The covers here fall across several folk types. Singer-songwriter solo takes on the Fleetwood Mac canon are increasingly numerous; as evidence of their potential success, I’ve selected two favorite versions of Songbird which we first posted back in September as a kick-off to our partnership with Denison Witmer, and his oft-partner Rosie Thomas. Late vocalist Eva Cassidy brings her distinctive bar-based bluesfolk approach to the same song gorgeously, too. Tony Trischka and Alison Krauss‘ bluegrass cover of World Turning is a stroke of genius, illuminating the song from the inside out through a comprehensive genre-switch reinvention; it stands against master guitarist Leo Kottke’s version marvelously. And Snow and Voices turns Go Your Own Way into a frozen landscape, a highly atmospheric grungefolk ballad of a very modern type.

More recently, the indie tendency towards bedroom covers — that is, hushed lo-fi productions, rough around the edges, which sound like they were recorded in a single take just down the hall from a slumbering family — has produced a few stellar examples of the genre, most notably Vetiver‘s ragged acoustic folkrock take on Save Me A Place, and these versions of Fleetwood Mac staple Dreams: an out-of-print cover from ambient electrofolker Sandro Perri, a take from The Morning Benders which was found floating ’round the blogs upon its freebie release a few months ago, and this typically broken live take from indie folk fave Cat Power.

Taken as a set, the songs belie my bias, showing a diverse influence, and providing a potent look at some universal themes. May the covers assist with my conversion, and make fans of us all.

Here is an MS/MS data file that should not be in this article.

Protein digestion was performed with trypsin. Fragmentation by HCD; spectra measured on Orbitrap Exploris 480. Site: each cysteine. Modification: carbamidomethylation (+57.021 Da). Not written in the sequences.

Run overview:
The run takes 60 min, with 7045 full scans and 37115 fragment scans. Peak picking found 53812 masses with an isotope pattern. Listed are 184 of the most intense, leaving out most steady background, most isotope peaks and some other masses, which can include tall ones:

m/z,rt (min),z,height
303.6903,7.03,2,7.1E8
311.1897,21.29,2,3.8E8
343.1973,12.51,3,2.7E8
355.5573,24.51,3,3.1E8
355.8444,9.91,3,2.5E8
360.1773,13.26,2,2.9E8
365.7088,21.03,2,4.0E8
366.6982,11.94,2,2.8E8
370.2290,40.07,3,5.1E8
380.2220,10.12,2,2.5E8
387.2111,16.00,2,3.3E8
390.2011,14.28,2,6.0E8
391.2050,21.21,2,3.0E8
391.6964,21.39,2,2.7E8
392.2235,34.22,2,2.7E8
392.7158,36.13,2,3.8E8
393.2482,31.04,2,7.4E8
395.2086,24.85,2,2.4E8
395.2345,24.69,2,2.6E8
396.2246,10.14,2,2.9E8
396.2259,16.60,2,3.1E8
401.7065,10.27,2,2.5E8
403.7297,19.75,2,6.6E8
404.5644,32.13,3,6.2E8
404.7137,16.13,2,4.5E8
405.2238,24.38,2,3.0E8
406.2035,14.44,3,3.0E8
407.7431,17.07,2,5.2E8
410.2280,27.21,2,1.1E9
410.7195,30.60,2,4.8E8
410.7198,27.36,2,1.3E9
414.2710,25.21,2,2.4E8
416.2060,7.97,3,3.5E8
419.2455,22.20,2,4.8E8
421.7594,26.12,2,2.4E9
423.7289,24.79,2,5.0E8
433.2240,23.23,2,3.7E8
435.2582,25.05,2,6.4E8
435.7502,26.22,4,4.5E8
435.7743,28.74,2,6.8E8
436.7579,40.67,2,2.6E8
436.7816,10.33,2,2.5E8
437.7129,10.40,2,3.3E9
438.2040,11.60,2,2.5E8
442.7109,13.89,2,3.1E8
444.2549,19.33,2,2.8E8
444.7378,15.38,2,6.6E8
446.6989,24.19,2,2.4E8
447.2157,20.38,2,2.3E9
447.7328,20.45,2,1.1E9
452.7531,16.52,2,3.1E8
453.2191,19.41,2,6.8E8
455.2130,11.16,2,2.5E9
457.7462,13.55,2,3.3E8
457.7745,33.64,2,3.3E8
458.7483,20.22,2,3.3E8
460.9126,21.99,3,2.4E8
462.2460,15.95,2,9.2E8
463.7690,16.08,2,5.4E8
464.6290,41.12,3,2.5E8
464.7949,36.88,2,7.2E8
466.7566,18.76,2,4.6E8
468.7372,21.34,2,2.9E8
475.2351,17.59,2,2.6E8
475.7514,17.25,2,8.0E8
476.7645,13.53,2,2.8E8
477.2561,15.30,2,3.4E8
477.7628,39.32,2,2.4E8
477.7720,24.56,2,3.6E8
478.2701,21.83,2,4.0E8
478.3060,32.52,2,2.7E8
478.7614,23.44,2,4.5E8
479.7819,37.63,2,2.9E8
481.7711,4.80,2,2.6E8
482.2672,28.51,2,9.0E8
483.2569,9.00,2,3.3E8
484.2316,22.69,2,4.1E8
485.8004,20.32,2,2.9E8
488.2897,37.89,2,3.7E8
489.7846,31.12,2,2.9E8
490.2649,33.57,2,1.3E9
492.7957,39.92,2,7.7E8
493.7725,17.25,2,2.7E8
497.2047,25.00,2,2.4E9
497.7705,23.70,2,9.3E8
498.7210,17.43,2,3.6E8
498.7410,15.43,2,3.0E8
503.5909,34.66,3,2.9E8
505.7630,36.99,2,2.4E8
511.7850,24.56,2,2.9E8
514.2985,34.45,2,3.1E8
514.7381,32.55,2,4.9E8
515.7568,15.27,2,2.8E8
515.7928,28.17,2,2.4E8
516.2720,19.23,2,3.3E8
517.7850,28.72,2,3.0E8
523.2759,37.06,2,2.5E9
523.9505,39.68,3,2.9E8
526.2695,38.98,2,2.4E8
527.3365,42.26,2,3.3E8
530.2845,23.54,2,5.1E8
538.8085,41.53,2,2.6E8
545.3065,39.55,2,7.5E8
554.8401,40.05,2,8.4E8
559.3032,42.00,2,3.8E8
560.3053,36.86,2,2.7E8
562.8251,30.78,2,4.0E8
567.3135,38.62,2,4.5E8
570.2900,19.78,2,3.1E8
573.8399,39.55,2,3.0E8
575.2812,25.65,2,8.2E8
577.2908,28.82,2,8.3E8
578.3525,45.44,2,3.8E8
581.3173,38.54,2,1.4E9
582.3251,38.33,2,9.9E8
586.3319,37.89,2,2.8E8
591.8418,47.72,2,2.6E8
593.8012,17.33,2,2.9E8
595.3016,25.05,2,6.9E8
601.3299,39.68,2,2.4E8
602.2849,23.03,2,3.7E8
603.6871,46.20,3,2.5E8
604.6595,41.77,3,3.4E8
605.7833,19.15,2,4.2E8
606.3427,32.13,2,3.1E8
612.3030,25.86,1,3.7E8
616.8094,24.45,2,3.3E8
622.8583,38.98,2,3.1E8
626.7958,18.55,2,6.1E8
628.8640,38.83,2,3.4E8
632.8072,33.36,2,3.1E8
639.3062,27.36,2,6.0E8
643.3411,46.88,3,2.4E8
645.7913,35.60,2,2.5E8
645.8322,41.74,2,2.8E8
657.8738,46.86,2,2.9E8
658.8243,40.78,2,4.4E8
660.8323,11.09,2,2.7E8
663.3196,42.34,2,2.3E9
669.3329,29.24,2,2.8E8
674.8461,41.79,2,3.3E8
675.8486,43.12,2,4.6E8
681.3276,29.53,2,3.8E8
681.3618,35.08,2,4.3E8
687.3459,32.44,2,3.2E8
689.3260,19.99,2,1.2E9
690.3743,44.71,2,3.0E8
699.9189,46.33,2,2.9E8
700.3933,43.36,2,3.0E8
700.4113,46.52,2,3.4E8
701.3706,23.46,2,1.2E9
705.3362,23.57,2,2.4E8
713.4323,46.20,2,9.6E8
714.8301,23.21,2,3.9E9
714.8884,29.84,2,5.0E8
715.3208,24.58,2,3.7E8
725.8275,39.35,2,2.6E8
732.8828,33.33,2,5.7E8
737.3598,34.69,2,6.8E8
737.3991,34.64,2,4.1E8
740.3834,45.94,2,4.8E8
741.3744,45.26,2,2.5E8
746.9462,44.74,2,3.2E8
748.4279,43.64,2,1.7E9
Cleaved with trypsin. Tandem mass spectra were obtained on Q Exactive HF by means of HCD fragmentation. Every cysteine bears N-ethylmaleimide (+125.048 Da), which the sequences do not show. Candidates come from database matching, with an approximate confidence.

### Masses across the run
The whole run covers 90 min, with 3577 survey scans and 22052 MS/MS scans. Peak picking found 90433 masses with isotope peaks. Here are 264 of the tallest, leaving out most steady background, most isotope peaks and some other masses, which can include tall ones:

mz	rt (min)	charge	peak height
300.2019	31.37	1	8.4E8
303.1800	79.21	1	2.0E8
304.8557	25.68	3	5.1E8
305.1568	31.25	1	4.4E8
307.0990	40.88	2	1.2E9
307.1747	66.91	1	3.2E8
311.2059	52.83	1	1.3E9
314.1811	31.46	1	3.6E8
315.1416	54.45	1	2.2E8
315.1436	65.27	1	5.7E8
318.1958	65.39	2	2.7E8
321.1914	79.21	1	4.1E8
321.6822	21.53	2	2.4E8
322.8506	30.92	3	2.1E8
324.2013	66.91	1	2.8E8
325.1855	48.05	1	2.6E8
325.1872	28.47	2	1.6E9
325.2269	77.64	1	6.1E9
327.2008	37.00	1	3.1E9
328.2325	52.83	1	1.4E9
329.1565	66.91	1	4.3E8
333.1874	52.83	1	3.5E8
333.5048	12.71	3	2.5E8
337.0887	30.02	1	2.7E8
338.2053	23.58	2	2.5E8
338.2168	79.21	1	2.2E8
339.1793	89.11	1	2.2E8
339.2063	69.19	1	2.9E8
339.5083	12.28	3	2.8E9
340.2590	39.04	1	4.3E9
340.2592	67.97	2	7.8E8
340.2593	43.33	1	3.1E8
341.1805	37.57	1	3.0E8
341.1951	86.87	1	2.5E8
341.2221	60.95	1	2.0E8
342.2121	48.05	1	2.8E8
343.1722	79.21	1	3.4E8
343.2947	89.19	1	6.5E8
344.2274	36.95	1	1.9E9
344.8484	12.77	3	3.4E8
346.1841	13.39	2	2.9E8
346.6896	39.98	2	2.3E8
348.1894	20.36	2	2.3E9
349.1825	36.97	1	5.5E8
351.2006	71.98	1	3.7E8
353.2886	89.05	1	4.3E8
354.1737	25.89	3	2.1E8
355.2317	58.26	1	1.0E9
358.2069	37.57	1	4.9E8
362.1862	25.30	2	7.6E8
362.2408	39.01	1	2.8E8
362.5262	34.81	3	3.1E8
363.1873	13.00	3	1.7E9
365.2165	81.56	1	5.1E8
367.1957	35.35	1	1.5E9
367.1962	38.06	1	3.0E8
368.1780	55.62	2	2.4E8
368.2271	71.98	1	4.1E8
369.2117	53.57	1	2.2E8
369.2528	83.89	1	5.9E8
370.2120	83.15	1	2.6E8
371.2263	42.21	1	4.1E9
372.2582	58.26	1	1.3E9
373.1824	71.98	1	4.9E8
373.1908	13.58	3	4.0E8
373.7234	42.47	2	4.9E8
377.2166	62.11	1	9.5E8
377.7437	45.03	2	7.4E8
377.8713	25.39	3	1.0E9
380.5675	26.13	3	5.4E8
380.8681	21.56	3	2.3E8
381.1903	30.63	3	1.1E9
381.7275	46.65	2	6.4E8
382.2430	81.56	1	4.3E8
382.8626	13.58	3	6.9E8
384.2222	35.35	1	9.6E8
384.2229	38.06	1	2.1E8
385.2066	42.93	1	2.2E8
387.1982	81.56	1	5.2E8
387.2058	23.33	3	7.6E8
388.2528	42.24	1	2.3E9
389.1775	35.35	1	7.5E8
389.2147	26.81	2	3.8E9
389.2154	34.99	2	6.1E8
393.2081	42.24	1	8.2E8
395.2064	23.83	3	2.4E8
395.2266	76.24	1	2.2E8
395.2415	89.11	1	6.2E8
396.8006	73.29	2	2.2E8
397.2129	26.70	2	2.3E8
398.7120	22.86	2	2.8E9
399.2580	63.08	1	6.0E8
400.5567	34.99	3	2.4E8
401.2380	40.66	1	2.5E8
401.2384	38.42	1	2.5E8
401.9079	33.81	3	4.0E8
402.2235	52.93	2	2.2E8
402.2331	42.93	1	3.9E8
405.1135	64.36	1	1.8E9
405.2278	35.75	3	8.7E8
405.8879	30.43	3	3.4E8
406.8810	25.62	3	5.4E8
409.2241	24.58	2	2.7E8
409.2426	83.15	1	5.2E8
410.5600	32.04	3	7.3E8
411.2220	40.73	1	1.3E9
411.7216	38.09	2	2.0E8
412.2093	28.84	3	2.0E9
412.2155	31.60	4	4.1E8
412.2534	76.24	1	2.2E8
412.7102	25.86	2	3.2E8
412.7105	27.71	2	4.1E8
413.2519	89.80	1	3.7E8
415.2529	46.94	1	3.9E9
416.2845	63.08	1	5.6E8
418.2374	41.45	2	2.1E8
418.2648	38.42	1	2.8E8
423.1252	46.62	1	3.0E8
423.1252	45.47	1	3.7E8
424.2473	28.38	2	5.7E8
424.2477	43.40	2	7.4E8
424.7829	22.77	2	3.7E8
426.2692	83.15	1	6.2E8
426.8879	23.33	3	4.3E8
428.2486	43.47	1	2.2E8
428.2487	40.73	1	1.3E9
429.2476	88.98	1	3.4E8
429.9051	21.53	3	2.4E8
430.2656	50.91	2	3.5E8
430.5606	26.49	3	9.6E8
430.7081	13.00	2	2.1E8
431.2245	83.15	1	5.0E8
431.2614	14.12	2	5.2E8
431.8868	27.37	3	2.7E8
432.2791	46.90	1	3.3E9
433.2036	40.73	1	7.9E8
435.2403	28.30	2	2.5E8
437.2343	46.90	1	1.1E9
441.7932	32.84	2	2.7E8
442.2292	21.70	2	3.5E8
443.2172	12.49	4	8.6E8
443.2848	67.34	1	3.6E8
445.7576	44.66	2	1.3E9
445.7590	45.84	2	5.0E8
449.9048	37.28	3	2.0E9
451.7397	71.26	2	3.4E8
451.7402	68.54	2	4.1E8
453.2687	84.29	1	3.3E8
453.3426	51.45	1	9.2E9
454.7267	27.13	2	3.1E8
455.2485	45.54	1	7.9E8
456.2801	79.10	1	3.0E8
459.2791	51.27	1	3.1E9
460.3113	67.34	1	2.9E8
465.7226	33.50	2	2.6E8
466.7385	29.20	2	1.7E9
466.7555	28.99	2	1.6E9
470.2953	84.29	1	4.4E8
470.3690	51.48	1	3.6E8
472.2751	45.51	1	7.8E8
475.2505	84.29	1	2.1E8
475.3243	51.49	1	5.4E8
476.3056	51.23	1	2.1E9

Today’s Bonus Coverfolk offer a few live takes on songs originally released as solo work from members of Fleetwood Mac. For some reason, I have less baggage here than I do for the above — a surprise, given how most of us know Holiday Road as the theme song to the National Lampoon’s Vacation series.

Previously on Cover Lay Down: The Corrs cover Dreams, too.

1,446 comments » | Covered in Folk, Fleetwood Mac

Denison Witmer Covers: Oasis, Big Star, Nick Drake, The Band, Bonnie Raitt and more!

September 20th, 2008 — 05:34 pm

Over the past few weeks, Philadelphia-based singer-songwriter Denison Witmer has released several relatively spare covers to the internet as promotional teasers, part of a mechanism to build buzz in anticipation of Carry The Weight, an upcoming album of original songs. The approach is a familiar one, seen in an increasing number of singer-songwriters and bands teetering on the indie boundaries of folk music — see, for example, the lo-fi bedroom covers of the Morning Benders, or the recently-featured popfolk take on the Smashing Pumpkins from newcomer Amie Miriello.

Overall, the phenomenon is especially validating, to me, because the use of covers as a familiar entry point to discover new musicians is the primary raison d’etre here at Cover Lay Down; to see artists and labels doing the same is a confirmation that, at least from the artist’s and industry’s perspective, our work is not wasted. But in this case, I’m also excited because I’m still in the process of discovering Witmer. And the more I hear of his increasingly understated mix of seventies folk sensibility and modern indiefolk production, the more smitten I become.

Denison Witmer has been around for a while: he’s released a steady string of albums in a decade or more, and seems to have become a staple of the rich Philadelphia folk scene in that time. But though he’s not so far, geographically speaking, from my own rural Massachusetts setting, musically speaking, Dension’s more recent sound leans more towards the delicately organic indiefolk approach of Nick Drake, Elliott Smith or Mary Lou Lord, even as it comes across as smoother in performance than any of those musical peers and predecessors. And the Philly folk scene has long been separated from the Boston and New England folk scenes by the vast dividing line that is NYC; it is rare for artists to make it in both scenes without hitting a certain level of fame, if not notoriety, on a national level.